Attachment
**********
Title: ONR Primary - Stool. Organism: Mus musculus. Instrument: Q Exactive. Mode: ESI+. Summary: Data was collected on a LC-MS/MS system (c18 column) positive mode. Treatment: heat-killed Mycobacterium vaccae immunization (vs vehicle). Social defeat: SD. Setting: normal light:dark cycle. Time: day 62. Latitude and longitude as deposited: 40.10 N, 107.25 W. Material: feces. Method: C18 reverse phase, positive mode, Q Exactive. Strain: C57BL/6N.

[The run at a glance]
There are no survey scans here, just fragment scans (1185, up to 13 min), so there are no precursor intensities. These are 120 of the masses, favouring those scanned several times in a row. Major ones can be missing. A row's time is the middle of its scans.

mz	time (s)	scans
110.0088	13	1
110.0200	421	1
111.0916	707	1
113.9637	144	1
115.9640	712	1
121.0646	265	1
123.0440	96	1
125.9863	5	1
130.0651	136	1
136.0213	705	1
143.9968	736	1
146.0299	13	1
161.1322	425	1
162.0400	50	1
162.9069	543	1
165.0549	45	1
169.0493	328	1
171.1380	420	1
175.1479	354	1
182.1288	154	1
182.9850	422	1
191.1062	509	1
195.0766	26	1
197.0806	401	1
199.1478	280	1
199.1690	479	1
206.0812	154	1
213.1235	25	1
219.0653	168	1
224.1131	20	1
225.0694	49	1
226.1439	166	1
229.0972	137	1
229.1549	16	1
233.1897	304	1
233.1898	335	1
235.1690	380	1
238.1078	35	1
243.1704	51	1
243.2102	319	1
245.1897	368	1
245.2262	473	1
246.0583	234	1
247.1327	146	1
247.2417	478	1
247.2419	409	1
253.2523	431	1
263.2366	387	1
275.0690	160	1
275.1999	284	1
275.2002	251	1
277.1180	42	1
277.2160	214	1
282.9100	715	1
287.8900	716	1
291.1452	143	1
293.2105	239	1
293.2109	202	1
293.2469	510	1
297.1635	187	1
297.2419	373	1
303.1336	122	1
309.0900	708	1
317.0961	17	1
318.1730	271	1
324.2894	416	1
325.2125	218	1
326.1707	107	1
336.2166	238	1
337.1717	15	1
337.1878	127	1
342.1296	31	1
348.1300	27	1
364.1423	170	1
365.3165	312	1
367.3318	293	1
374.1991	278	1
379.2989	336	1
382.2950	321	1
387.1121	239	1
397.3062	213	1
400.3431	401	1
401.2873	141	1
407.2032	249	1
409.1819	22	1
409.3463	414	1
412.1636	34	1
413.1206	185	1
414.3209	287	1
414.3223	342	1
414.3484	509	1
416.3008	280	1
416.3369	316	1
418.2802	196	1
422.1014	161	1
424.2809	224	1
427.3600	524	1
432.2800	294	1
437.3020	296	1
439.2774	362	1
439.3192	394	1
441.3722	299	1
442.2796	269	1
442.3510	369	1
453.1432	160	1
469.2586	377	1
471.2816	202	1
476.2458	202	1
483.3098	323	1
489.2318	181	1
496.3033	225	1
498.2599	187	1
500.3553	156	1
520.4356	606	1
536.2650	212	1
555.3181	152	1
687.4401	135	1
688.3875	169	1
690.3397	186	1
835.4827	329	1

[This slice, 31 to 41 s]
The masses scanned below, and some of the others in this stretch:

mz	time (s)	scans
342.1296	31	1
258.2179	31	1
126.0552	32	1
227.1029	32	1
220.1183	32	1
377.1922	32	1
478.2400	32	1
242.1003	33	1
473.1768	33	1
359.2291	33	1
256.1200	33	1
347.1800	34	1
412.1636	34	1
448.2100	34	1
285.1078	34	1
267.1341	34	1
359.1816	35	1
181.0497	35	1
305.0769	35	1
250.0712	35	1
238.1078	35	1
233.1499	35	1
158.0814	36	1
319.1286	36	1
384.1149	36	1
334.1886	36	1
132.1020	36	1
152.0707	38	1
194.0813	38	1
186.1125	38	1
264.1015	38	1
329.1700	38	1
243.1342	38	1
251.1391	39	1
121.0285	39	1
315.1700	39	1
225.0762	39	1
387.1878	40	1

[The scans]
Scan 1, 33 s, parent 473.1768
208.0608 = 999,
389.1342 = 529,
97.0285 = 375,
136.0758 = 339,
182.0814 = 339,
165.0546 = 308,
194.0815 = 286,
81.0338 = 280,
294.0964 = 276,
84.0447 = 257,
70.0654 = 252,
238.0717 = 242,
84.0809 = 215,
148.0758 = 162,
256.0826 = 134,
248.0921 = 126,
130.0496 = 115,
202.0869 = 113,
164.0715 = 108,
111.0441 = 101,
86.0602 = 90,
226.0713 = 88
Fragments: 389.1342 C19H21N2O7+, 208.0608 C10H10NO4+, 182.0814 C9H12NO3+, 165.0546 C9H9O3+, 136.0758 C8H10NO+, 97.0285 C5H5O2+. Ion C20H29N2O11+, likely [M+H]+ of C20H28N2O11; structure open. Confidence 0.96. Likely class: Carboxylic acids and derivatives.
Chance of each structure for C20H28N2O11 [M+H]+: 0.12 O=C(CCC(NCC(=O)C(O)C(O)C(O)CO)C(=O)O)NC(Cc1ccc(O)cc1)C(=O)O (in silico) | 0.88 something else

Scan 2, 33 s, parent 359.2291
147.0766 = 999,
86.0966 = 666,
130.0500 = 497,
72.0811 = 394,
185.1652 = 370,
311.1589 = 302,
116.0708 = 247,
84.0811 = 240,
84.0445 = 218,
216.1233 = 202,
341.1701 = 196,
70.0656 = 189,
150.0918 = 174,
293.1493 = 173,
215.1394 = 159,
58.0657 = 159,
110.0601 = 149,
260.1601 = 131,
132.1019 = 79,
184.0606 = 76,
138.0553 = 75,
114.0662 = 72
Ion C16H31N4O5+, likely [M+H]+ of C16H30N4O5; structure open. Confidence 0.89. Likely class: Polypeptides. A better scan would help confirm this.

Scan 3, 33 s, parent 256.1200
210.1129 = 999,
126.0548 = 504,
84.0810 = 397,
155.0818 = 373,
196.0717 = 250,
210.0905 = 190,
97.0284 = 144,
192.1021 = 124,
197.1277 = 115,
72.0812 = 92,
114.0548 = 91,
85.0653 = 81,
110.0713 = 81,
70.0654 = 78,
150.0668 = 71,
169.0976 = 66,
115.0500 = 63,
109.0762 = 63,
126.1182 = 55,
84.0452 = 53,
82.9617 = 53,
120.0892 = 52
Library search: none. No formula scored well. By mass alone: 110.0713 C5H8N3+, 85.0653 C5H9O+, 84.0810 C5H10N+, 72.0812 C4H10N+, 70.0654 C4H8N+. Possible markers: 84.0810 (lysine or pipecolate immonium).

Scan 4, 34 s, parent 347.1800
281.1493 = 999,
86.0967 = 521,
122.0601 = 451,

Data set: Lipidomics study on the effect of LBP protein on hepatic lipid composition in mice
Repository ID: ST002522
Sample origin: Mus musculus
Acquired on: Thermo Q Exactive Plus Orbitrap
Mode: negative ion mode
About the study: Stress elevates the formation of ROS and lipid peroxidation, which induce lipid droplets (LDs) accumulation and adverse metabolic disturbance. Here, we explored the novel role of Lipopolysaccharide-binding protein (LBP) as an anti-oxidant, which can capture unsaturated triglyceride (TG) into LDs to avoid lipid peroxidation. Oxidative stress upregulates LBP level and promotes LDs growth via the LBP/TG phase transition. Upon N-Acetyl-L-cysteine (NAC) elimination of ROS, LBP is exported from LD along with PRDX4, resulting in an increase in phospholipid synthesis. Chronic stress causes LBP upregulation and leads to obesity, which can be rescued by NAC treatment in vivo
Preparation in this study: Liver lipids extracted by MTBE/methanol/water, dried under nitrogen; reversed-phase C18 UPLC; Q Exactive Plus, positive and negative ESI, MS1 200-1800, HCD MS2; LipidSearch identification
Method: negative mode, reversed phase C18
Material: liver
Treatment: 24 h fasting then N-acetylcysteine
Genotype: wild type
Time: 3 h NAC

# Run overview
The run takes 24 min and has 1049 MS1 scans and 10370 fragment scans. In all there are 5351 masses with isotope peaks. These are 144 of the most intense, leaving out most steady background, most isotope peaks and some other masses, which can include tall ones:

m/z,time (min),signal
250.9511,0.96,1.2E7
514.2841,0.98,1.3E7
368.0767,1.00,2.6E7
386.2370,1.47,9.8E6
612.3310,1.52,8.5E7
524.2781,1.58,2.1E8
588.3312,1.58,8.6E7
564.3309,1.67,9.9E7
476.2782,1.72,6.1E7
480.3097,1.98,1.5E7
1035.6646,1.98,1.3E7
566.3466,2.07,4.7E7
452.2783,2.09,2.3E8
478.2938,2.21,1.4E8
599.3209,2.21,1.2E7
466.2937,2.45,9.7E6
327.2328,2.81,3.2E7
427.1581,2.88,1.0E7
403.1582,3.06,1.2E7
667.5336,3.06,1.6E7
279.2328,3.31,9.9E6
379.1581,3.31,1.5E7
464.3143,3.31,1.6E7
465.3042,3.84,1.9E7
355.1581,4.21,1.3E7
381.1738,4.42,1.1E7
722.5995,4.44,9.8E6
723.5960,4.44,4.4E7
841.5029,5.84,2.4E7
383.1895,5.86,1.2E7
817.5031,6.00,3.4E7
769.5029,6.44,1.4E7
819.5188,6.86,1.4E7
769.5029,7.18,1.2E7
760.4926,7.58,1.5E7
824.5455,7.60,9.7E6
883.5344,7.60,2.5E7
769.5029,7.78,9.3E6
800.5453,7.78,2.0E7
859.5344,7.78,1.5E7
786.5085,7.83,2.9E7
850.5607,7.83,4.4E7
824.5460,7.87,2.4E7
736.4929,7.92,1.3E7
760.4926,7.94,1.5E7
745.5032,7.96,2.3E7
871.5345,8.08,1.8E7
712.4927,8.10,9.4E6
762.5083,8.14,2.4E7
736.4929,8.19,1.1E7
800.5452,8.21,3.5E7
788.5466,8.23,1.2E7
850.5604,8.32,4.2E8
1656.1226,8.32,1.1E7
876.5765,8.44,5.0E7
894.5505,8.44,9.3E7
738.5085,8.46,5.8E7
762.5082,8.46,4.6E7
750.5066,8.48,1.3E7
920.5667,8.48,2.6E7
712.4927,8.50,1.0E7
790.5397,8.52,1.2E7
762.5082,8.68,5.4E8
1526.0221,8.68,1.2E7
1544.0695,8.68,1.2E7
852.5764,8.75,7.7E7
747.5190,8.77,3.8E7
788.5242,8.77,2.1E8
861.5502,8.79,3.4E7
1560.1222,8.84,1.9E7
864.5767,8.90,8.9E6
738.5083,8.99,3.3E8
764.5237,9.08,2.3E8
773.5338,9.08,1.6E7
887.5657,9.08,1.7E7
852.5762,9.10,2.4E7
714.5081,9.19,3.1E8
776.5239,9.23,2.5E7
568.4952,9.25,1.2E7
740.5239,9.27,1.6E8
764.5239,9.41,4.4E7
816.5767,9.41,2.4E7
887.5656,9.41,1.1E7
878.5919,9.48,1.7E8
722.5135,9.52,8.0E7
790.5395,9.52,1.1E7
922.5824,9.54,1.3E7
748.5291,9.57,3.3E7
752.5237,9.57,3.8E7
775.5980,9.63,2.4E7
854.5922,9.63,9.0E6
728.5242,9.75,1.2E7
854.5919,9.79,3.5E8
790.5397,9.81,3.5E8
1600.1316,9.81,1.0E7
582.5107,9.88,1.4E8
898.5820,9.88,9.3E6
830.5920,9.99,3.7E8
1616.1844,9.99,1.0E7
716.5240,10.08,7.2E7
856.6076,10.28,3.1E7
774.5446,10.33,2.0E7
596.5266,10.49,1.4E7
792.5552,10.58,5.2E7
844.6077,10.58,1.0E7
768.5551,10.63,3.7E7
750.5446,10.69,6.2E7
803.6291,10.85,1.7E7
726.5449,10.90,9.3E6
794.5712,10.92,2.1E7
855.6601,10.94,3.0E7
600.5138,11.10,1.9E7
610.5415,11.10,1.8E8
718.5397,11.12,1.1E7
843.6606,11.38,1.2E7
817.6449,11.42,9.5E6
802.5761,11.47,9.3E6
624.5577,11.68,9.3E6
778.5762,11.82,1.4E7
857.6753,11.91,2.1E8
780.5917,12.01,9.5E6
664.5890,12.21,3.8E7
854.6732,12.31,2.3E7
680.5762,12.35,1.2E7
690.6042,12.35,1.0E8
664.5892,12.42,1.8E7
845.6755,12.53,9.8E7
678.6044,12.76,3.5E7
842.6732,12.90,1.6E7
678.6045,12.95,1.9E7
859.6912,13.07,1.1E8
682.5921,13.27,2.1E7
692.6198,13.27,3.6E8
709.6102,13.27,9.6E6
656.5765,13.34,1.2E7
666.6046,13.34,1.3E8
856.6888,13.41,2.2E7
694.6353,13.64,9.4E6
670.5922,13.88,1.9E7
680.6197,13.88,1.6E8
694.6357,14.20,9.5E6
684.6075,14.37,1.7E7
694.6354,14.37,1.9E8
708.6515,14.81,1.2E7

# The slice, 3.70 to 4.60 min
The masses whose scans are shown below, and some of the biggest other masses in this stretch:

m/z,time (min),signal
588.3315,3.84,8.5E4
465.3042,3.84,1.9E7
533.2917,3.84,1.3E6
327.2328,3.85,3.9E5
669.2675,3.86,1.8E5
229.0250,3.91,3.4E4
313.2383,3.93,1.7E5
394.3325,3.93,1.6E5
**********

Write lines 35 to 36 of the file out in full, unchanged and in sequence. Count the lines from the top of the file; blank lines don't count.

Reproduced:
225.0694	49	1
226.1439	166	1